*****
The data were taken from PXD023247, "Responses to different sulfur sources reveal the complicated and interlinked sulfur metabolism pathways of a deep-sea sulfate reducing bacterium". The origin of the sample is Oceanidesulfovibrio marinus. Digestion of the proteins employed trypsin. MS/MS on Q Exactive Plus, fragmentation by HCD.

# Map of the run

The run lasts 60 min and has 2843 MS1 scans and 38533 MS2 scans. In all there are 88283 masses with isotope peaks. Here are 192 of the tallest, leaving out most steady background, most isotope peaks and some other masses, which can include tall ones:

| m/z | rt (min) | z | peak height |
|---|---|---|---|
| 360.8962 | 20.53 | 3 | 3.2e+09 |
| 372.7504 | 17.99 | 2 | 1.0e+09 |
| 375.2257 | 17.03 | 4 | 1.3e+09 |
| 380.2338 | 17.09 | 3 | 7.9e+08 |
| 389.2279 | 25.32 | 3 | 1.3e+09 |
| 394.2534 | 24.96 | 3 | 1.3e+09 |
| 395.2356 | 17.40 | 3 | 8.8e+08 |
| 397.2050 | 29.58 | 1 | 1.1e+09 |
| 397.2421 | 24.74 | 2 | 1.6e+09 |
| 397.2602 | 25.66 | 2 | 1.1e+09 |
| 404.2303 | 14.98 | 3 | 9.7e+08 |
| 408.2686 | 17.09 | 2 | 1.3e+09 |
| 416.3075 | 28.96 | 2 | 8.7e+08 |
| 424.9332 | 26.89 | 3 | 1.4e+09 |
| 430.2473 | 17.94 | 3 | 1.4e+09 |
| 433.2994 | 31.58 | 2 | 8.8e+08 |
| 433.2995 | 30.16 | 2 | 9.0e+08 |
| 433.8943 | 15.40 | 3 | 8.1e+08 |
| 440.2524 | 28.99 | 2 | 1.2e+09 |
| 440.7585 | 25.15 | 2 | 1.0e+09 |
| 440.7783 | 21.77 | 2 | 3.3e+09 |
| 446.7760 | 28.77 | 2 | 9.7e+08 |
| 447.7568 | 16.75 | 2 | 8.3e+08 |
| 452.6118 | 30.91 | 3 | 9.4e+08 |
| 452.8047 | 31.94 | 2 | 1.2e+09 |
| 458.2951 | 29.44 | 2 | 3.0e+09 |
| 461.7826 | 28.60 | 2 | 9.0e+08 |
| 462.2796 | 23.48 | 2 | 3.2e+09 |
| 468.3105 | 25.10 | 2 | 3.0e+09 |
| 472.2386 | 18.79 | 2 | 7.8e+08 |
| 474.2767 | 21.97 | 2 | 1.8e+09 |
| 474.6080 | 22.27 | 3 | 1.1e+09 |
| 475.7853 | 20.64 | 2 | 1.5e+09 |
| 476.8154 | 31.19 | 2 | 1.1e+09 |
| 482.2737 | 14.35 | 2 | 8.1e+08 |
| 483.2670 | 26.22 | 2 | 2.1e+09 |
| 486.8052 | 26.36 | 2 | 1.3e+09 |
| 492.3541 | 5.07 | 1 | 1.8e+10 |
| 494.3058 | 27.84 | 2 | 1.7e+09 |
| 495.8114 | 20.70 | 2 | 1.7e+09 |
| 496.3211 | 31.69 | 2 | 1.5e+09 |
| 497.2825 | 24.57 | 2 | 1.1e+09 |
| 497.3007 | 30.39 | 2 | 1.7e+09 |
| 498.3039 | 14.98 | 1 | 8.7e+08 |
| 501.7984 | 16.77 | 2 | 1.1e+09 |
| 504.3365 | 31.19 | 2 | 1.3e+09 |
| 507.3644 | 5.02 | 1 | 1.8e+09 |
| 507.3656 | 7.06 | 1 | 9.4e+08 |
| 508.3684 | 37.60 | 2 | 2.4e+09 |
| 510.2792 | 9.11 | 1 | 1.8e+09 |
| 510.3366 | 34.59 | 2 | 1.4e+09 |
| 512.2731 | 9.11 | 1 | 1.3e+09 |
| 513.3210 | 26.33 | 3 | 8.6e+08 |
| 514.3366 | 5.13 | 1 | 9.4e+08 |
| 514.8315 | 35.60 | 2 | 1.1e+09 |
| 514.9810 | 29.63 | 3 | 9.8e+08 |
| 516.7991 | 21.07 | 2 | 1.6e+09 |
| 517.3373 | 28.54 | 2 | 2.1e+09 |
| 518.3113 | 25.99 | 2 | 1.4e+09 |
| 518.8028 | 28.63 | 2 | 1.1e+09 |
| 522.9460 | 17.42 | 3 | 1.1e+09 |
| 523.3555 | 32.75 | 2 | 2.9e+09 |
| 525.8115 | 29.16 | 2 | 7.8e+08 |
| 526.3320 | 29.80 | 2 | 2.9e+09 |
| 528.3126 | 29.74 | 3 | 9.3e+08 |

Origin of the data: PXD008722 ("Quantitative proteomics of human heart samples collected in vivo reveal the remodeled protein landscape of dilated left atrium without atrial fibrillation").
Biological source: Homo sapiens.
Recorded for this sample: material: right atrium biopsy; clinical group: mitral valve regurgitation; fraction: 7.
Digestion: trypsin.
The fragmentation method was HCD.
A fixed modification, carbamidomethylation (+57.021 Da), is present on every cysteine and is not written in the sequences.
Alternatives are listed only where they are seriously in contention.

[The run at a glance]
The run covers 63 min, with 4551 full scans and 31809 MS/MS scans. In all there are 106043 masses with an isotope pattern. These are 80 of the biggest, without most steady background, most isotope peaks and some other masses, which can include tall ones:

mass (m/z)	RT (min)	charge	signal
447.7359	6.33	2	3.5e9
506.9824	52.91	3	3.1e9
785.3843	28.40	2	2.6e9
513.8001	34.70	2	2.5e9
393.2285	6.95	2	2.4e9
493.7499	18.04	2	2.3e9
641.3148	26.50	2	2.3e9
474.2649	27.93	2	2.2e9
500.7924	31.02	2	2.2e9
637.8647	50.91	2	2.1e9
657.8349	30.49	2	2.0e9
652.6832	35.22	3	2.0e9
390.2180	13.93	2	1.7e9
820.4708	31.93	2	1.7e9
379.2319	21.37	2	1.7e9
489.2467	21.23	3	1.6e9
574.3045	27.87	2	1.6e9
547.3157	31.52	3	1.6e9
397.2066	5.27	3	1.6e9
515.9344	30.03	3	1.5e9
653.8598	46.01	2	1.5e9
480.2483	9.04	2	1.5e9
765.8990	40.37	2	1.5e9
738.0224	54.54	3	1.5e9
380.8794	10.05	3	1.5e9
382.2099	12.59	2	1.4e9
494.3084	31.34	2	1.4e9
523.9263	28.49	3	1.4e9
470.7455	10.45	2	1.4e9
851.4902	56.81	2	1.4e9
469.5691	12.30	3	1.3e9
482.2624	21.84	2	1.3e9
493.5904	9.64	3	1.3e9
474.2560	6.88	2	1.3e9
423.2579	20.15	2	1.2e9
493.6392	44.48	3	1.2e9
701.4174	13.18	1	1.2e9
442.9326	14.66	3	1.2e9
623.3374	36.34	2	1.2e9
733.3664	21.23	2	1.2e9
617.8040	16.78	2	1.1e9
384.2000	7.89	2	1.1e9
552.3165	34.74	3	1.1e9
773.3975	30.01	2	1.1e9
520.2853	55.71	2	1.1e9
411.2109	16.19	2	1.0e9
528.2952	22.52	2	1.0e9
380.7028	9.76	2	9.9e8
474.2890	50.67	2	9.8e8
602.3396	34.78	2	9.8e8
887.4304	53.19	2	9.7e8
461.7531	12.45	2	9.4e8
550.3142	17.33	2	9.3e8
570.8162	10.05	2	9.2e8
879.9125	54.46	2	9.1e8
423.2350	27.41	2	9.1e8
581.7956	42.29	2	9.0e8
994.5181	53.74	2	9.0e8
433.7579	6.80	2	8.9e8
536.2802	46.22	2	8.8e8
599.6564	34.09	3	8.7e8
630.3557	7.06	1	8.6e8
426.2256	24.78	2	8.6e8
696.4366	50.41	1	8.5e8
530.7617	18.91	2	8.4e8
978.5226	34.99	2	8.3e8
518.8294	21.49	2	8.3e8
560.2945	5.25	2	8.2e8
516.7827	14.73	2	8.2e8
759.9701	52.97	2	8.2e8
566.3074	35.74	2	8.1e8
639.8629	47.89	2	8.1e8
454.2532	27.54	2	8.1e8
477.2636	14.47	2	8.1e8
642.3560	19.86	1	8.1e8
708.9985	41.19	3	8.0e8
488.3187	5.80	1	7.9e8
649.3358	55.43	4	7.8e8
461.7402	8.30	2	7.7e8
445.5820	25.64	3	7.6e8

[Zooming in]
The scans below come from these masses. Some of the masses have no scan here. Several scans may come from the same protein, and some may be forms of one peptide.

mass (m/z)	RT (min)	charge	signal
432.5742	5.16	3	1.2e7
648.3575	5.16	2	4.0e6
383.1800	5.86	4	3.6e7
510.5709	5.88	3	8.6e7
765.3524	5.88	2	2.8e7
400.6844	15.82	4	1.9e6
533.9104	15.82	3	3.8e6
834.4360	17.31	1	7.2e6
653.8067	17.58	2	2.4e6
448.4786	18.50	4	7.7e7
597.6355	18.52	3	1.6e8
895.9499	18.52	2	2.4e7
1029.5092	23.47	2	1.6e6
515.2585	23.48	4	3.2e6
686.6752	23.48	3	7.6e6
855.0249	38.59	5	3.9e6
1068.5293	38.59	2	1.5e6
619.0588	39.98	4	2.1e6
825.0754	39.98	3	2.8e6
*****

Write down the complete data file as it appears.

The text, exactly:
The data were taken from PXD023247, "Responses to different sulfur sources reveal the complicated and interlinked sulfur metabolism pathways of a deep-sea sulfate reducing bacterium". The origin of the sample is Oceanidesulfovibrio marinus. Digestion of the proteins employed trypsin. MS/MS on Q Exactive Plus, fragmentation by HCD.

# Map of the run

The run lasts 60 min and has 2843 MS1 scans and 38533 MS2 scans. In all there are 88283 masses with isotope peaks. Here are 192 of the tallest, leaving out most steady background, most isotope peaks and some other masses, which can include tall ones:

| m/z | rt (min) | z | peak height |
|---|---|---|---|
| 360.8962 | 20.53 | 3 | 3.2e+09 |
| 372.7504 | 17.99 | 2 | 1.0e+09 |
| 375.2257 | 17.03 | 4 | 1.3e+09 |
| 380.2338 | 17.09 | 3 | 7.9e+08 |
| 389.2279 | 25.32 | 3 | 1.3e+09 |
| 394.2534 | 24.96 | 3 | 1.3e+09 |
| 395.2356 | 17.40 | 3 | 8.8e+08 |
| 397.2050 | 29.58 | 1 | 1.1e+09 |
| 397.2421 | 24.74 | 2 | 1.6e+09 |
| 397.2602 | 25.66 | 2 | 1.1e+09 |
| 404.2303 | 14.98 | 3 | 9.7e+08 |
| 408.2686 | 17.09 | 2 | 1.3e+09 |
| 416.3075 | 28.96 | 2 | 8.7e+08 |
| 424.9332 | 26.89 | 3 | 1.4e+09 |
| 430.2473 | 17.94 | 3 | 1.4e+09 |
| 433.2994 | 31.58 | 2 | 8.8e+08 |
| 433.2995 | 30.16 | 2 | 9.0e+08 |
| 433.8943 | 15.40 | 3 | 8.1e+08 |
| 440.2524 | 28.99 | 2 | 1.2e+09 |
| 440.7585 | 25.15 | 2 | 1.0e+09 |
| 440.7783 | 21.77 | 2 | 3.3e+09 |
| 446.7760 | 28.77 | 2 | 9.7e+08 |
| 447.7568 | 16.75 | 2 | 8.3e+08 |
| 452.6118 | 30.91 | 3 | 9.4e+08 |
| 452.8047 | 31.94 | 2 | 1.2e+09 |
| 458.2951 | 29.44 | 2 | 3.0e+09 |
| 461.7826 | 28.60 | 2 | 9.0e+08 |
| 462.2796 | 23.48 | 2 | 3.2e+09 |
| 468.3105 | 25.10 | 2 | 3.0e+09 |
| 472.2386 | 18.79 | 2 | 7.8e+08 |
| 474.2767 | 21.97 | 2 | 1.8e+09 |
| 474.6080 | 22.27 | 3 | 1.1e+09 |
| 475.7853 | 20.64 | 2 | 1.5e+09 |
| 476.8154 | 31.19 | 2 | 1.1e+09 |
| 482.2737 | 14.35 | 2 | 8.1e+08 |
| 483.2670 | 26.22 | 2 | 2.1e+09 |
| 486.8052 | 26.36 | 2 | 1.3e+09 |
| 492.3541 | 5.07 | 1 | 1.8e+10 |
| 494.3058 | 27.84 | 2 | 1.7e+09 |
| 495.8114 | 20.70 | 2 | 1.7e+09 |
| 496.3211 | 31.69 | 2 | 1.5e+09 |
| 497.2825 | 24.57 | 2 | 1.1e+09 |
| 497.3007 | 30.39 | 2 | 1.7e+09 |
| 498.3039 | 14.98 | 1 | 8.7e+08 |
| 501.7984 | 16.77 | 2 | 1.1e+09 |
| 504.3365 | 31.19 | 2 | 1.3e+09 |
| 507.3644 | 5.02 | 1 | 1.8e+09 |
| 507.3656 | 7.06 | 1 | 9.4e+08 |
| 508.3684 | 37.60 | 2 | 2.4e+09 |
| 510.2792 | 9.11 | 1 | 1.8e+09 |
| 510.3366 | 34.59 | 2 | 1.4e+09 |
| 512.2731 | 9.11 | 1 | 1.3e+09 |
| 513.3210 | 26.33 | 3 | 8.6e+08 |
| 514.3366 | 5.13 | 1 | 9.4e+08 |
| 514.8315 | 35.60 | 2 | 1.1e+09 |
| 514.9810 | 29.63 | 3 | 9.8e+08 |
| 516.7991 | 21.07 | 2 | 1.6e+09 |
| 517.3373 | 28.54 | 2 | 2.1e+09 |
| 518.3113 | 25.99 | 2 | 1.4e+09 |
| 518.8028 | 28.63 | 2 | 1.1e+09 |
| 522.9460 | 17.42 | 3 | 1.1e+09 |
| 523.3555 | 32.75 | 2 | 2.9e+09 |
| 525.8115 | 29.16 | 2 | 7.8e+08 |
| 526.3320 | 29.80 | 2 | 2.9e+09 |
| 528.3126 | 29.74 | 3 | 9.3e+08 |

Origin of the data: PXD008722 ("Quantitative proteomics of human heart samples collected in vivo reveal the remodeled protein landscape of dilated left atrium without atrial fibrillation").
Biological source: Homo sapiens.
Recorded for this sample: material: right atrium biopsy; clinical group: mitral valve regurgitation; fraction: 7.
Digestion: trypsin.
The fragmentation method was HCD.
A fixed modification, carbamidomethylation (+57.021 Da), is present on every cysteine and is not written in the sequences.
Alternatives are listed only where they are seriously in contention.

[The run at a glance]
The run covers 63 min, with 4551 full scans and 31809 MS/MS scans. In all there are 106043 masses with an isotope pattern. These are 80 of the biggest, without most steady background, most isotope peaks and some other masses, which can include tall ones:

mass (m/z)	RT (min)	charge	signal
447.7359	6.33	2	3.5e9
506.9824	52.91	3	3.1e9
785.3843	28.40	2	2.6e9
513.8001	34.70	2	2.5e9
393.2285	6.95	2	2.4e9
493.7499	18.04	2	2.3e9
641.3148	26.50	2	2.3e9
474.2649	27.93	2	2.2e9
500.7924	31.02	2	2.2e9
637.8647	50.91	2	2.1e9
657.8349	30.49	2	2.0e9
652.6832	35.22	3	2.0e9
390.2180	13.93	2	1.7e9
820.4708	31.93	2	1.7e9
379.2319	21.37	2	1.7e9
489.2467	21.23	3	1.6e9
574.3045	27.87	2	1.6e9
547.3157	31.52	3	1.6e9
397.2066	5.27	3	1.6e9
515.9344	30.03	3	1.5e9
653.8598	46.01	2	1.5e9
480.2483	9.04	2	1.5e9
765.8990	40.37	2	1.5e9
738.0224	54.54	3	1.5e9
380.8794	10.05	3	1.5e9
382.2099	12.59	2	1.4e9
494.3084	31.34	2	1.4e9
523.9263	28.49	3	1.4e9
470.7455	10.45	2	1.4e9
851.4902	56.81	2	1.4e9
469.5691	12.30	3	1.3e9
482.2624	21.84	2	1.3e9
493.5904	9.64	3	1.3e9
474.2560	6.88	2	1.3e9
423.2579	20.15	2	1.2e9
493.6392	44.48	3	1.2e9
701.4174	13.18	1	1.2e9
442.9326	14.66	3	1.2e9
623.3374	36.34	2	1.2e9
733.3664	21.23	2	1.2e9
617.8040	16.78	2	1.1e9
384.2000	7.89	2	1.1e9
552.3165	34.74	3	1.1e9
773.3975	30.01	2	1.1e9
520.2853	55.71	2	1.1e9
411.2109	16.19	2	1.0e9
528.2952	22.52	2	1.0e9
380.7028	9.76	2	9.9e8
474.2890	50.67	2	9.8e8
602.3396	34.78	2	9.8e8
887.4304	53.19	2	9.7e8
461.7531	12.45	2	9.4e8
550.3142	17.33	2	9.3e8
570.8162	10.05	2	9.2e8
879.9125	54.46	2	9.1e8
423.2350	27.41	2	9.1e8
581.7956	42.29	2	9.0e8
994.5181	53.74	2	9.0e8
433.7579	6.80	2	8.9e8
536.2802	46.22	2	8.8e8
599.6564	34.09	3	8.7e8
630.3557	7.06	1	8.6e8
426.2256	24.78	2	8.6e8
696.4366	50.41	1	8.5e8
530.7617	18.91	2	8.4e8
978.5226	34.99	2	8.3e8
518.8294	21.49	2	8.3e8
560.2945	5.25	2	8.2e8
516.7827	14.73	2	8.2e8
759.9701	52.97	2	8.2e8
566.3074	35.74	2	8.1e8
639.8629	47.89	2	8.1e8
454.2532	27.54	2	8.1e8
477.2636	14.47	2	8.1e8
642.3560	19.86	1	8.1e8
708.9985	41.19	3	8.0e8
488.3187	5.80	1	7.9e8
649.3358	55.43	4	7.8e8
461.7402	8.30	2	7.7e8
445.5820	25.64	3	7.6e8

[Zooming in]
The scans below come from these masses. Some of the masses have no scan here. Several scans may come from the same protein, and some may be forms of one peptide.

mass (m/z)	RT (min)	charge	signal
432.5742	5.16	3	1.2e7
648.3575	5.16	2	4.0e6
383.1800	5.86	4	3.6e7
510.5709	5.88	3	8.6e7
765.3524	5.88	2	2.8e7
400.6844	15.82	4	1.9e6
533.9104	15.82	3	3.8e6
834.4360	17.31	1	7.2e6
653.8067	17.58	2	2.4e6
448.4786	18.50	4	7.7e7
597.6355	18.52	3	1.6e8
895.9499	18.52	2	2.4e7
1029.5092	23.47	2	1.6e6
515.2585	23.48	4	3.2e6
686.6752	23.48	3	7.6e6
855.0249	38.59	5	3.9e6
1068.5293	38.59	2	1.5e6
619.0588	39.98	4	2.1e6
825.0754	39.98	3	2.8e6